A number of years ago I was confronted with the reality that I struggle to connect with adolescents (I know this comes as a surprise to all those people who continue to describe me as being rather adolescent!). I was leading a Confirmation Camp, who purpose was to engage young teens in the spiritual questions of life. It was at best a miserable week. I had one young man who was a consummate bully and I had to pull him out of the community in order to assure that he did not ruin the experience for those he selected as victims. That was just the largest example of a series of mishaps and disappointments that clouded that week for me. I couldn’t see how any participant could have survived that week and come away with anything like a holy or spiritual experience.

Years later I was back at that same camp, having coffee with that summer’s staff. I told this story of the most miserable week of camp I ever had when one of the counselors looked at me with disbelief. She said, “I was at that camp and it changed my life. I wouldn’t be here if it weren’t for that week!” Obviously the metrics I was using did not measure everything that occurred in that week long ago.

This comes to mind because I think a lot of churches are using the wrong metrics. We count people in the pews, and dollars in the plates or on the pledge cards. We count it as success when one or both increase and use it to diagnose malady when they don’t. I think the accusation of the non-churchers is accurate when they say we are obsessed with numbers.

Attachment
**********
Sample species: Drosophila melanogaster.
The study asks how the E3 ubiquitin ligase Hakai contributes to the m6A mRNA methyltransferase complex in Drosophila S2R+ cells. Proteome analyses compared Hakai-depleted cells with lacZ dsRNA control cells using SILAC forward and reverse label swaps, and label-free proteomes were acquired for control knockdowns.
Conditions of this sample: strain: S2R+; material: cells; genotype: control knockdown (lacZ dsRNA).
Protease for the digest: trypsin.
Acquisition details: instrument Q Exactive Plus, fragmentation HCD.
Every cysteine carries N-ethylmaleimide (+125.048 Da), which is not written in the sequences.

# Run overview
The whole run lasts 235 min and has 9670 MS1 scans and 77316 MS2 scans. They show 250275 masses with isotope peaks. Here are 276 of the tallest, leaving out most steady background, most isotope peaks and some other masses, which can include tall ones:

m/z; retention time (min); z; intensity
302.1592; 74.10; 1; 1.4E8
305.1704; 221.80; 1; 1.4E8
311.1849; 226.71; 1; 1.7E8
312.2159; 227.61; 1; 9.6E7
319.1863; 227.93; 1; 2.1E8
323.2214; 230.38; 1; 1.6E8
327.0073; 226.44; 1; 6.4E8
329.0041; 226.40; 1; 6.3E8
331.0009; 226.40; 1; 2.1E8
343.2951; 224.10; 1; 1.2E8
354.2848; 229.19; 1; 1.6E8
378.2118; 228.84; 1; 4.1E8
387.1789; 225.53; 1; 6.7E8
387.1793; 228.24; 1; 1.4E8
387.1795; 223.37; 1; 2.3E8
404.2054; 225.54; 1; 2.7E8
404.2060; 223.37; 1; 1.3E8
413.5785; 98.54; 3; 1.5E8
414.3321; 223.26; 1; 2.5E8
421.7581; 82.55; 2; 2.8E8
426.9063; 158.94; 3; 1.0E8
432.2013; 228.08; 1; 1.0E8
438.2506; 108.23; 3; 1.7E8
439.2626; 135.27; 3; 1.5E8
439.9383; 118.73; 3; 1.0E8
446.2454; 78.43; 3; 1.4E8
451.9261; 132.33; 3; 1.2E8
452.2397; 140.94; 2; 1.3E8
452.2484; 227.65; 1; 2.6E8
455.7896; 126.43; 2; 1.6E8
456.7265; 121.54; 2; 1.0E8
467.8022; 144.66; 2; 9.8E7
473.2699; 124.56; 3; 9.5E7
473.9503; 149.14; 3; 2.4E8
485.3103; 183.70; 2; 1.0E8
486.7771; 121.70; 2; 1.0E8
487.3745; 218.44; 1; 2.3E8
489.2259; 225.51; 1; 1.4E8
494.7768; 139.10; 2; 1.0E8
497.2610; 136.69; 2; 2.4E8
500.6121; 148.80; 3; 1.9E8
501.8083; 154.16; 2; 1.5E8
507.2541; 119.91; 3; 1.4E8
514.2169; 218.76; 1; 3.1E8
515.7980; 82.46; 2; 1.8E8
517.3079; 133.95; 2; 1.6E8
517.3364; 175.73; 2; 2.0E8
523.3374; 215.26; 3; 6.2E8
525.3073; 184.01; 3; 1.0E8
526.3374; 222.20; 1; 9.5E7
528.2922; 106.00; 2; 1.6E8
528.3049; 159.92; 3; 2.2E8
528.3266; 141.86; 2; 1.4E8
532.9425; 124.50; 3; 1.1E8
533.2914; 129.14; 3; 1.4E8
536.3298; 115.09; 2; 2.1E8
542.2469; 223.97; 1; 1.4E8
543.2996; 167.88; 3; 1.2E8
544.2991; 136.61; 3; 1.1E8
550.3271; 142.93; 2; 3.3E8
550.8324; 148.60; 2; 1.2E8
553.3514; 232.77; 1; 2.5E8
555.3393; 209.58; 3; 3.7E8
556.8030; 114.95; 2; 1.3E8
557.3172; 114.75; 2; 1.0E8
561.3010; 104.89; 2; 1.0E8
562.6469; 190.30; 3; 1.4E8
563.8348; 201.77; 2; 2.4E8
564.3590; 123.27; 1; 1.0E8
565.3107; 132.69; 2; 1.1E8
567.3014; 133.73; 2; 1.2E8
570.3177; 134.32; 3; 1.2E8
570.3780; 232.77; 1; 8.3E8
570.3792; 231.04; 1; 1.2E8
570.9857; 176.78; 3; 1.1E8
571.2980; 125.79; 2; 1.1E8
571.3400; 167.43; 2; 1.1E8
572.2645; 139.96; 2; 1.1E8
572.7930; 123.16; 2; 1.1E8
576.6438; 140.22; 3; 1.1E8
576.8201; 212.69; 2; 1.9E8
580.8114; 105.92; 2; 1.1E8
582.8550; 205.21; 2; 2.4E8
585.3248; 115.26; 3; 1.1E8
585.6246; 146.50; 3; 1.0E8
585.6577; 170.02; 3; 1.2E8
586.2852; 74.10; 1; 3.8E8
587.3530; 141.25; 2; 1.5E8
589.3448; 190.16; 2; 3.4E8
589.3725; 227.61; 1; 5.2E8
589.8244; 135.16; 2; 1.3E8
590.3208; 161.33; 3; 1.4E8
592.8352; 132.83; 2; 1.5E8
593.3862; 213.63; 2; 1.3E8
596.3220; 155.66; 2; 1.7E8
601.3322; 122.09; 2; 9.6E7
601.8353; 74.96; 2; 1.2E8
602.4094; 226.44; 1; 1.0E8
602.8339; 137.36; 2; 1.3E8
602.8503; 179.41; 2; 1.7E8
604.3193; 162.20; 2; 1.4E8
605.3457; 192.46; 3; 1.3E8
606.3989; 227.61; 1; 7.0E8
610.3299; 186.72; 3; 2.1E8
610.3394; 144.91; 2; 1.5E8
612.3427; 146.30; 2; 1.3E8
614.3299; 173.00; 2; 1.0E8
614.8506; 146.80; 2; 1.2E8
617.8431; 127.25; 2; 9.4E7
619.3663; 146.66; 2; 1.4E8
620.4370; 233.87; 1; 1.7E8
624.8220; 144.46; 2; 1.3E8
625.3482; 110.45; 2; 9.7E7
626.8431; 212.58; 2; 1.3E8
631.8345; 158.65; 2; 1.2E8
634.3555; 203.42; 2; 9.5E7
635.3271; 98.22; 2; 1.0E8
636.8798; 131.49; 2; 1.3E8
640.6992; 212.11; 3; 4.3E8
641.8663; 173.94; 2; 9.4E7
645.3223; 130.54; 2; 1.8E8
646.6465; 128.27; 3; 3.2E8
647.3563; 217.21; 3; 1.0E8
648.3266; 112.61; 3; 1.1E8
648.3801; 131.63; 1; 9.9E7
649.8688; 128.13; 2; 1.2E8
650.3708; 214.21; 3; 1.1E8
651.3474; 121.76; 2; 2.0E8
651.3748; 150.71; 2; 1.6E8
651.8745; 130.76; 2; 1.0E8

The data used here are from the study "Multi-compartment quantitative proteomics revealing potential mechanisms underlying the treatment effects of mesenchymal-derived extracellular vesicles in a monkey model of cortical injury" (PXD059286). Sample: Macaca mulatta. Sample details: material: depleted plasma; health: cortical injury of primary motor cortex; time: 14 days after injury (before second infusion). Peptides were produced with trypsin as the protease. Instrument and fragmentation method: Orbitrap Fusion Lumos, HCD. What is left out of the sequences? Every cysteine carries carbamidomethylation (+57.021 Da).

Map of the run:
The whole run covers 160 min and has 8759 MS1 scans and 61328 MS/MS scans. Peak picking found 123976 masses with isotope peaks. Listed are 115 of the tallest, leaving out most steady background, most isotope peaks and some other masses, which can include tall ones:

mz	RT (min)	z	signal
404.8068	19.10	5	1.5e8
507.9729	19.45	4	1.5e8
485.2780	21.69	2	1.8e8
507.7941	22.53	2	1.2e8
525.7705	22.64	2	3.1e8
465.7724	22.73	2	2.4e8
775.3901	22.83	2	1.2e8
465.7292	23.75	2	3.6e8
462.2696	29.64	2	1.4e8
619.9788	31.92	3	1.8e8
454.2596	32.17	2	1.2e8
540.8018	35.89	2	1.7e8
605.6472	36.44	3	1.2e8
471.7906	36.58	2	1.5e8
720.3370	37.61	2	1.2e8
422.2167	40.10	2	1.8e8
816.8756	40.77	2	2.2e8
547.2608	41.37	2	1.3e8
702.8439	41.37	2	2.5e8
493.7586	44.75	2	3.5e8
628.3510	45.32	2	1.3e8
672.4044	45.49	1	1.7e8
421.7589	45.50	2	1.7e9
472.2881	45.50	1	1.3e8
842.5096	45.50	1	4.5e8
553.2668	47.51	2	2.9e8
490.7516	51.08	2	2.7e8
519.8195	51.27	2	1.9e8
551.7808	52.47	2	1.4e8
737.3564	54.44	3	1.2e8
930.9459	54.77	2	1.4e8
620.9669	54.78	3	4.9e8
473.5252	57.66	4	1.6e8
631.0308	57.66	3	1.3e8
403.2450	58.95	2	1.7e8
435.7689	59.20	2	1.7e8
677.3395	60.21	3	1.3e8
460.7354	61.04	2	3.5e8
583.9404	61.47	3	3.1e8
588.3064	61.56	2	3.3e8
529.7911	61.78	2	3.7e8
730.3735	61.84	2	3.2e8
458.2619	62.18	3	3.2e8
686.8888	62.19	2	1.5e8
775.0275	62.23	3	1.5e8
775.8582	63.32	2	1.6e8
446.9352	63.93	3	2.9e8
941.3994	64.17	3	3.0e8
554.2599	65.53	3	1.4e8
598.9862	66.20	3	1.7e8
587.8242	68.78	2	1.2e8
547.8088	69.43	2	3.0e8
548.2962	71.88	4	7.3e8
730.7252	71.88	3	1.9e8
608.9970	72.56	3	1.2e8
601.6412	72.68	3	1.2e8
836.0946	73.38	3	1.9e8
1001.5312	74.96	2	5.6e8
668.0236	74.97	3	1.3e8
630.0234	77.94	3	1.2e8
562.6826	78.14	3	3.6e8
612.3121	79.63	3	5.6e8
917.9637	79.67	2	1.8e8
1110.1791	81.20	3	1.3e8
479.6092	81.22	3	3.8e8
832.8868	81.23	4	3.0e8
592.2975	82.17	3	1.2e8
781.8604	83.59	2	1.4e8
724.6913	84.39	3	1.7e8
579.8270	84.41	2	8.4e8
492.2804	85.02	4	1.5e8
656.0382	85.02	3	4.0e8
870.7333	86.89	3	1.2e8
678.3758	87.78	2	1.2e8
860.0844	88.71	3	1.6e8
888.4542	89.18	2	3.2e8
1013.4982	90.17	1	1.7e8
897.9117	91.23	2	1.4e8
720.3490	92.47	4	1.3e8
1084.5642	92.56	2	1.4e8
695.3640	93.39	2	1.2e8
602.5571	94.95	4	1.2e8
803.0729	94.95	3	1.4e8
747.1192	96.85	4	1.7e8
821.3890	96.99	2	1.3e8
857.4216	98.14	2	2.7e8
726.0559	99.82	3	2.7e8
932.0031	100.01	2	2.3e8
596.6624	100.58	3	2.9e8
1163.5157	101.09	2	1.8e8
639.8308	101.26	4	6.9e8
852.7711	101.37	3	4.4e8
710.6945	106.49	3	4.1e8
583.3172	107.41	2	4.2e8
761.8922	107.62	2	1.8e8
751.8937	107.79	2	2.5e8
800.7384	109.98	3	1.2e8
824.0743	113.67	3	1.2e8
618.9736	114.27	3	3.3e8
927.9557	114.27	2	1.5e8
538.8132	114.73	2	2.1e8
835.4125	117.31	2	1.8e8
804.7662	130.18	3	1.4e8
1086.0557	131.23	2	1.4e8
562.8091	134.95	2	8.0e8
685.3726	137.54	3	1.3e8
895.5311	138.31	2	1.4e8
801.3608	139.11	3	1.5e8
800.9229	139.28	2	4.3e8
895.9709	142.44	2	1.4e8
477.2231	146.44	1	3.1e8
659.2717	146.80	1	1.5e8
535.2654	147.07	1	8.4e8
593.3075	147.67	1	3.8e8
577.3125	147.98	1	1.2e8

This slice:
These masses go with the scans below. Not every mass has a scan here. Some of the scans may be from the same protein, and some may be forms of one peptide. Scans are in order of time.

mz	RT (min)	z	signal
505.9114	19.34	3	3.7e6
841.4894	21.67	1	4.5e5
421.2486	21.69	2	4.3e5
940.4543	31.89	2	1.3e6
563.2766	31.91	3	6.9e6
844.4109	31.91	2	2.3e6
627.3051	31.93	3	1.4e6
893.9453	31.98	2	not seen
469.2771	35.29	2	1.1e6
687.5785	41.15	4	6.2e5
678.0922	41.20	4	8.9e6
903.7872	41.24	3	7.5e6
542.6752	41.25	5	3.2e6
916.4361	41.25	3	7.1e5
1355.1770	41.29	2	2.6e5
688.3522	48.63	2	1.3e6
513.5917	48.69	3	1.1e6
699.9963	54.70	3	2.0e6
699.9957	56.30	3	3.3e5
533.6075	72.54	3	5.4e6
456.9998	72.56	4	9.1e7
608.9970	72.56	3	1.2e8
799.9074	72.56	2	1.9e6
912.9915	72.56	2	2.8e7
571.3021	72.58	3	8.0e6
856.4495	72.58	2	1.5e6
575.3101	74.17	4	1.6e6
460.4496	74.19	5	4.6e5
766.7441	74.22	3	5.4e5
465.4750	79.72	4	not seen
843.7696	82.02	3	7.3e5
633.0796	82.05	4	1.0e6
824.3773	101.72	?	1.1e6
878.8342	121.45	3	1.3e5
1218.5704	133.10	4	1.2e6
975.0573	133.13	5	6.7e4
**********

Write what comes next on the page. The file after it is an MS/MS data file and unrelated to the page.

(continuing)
Instead of filling seats and meeting budgets, what if we measured our attempts at fulfilling our purpose? How have we offered to our culture a positive alternative Christian spirituality? How have we embodied the radical hospitality of Christ for our neighbors? When did we seek a deep understanding of our spiritual neighbors of other faith traditions? Who (besides ourselves) have we engaged in conversations of meaning and hope?

These metrics are less quantifiable than butts in pews or bills in baskets. Nonetheless, I think as we seek to go boldly onward through the fog they are far more important. Butts and bills are about maintenance. How and When and Who are about being faithful to our calling: why are we here as a community and how are we living that out? We desperately need to change the metric system.

Meddling in Policy and Politics

ImageWe seem to live in an era where we in the US are ever ready to protect our own God-given (we believe) rights. To stand our ground, so to speak. We are vehemently ready to safeguard our own rights, but not so much someone else’s. In these past few weeks where we have seen the SCOTUS gut the Voting Rights Act, the outcome of the Zimmerman trial, and even Paula Deen’s almost inexcusable gaff of exposing the mangy underbelly of racism in our society everyone is feeling imperiled and embattled: the majority culture, the minority culture, and the vast center that just wishes we could stop talking about all these uncomfortable issues and get back to watching Jeopardy. And it makes trying to talk about (much less trying to enact) hospitality a tough sell indeed. So I’ve been trying to think of things we can do to nudge us all a closer to caring more about our neighbors whoever they are, whatever color they are, whatever accent they speak with, whatever headscarf or hoodie or necktie they choose to wear.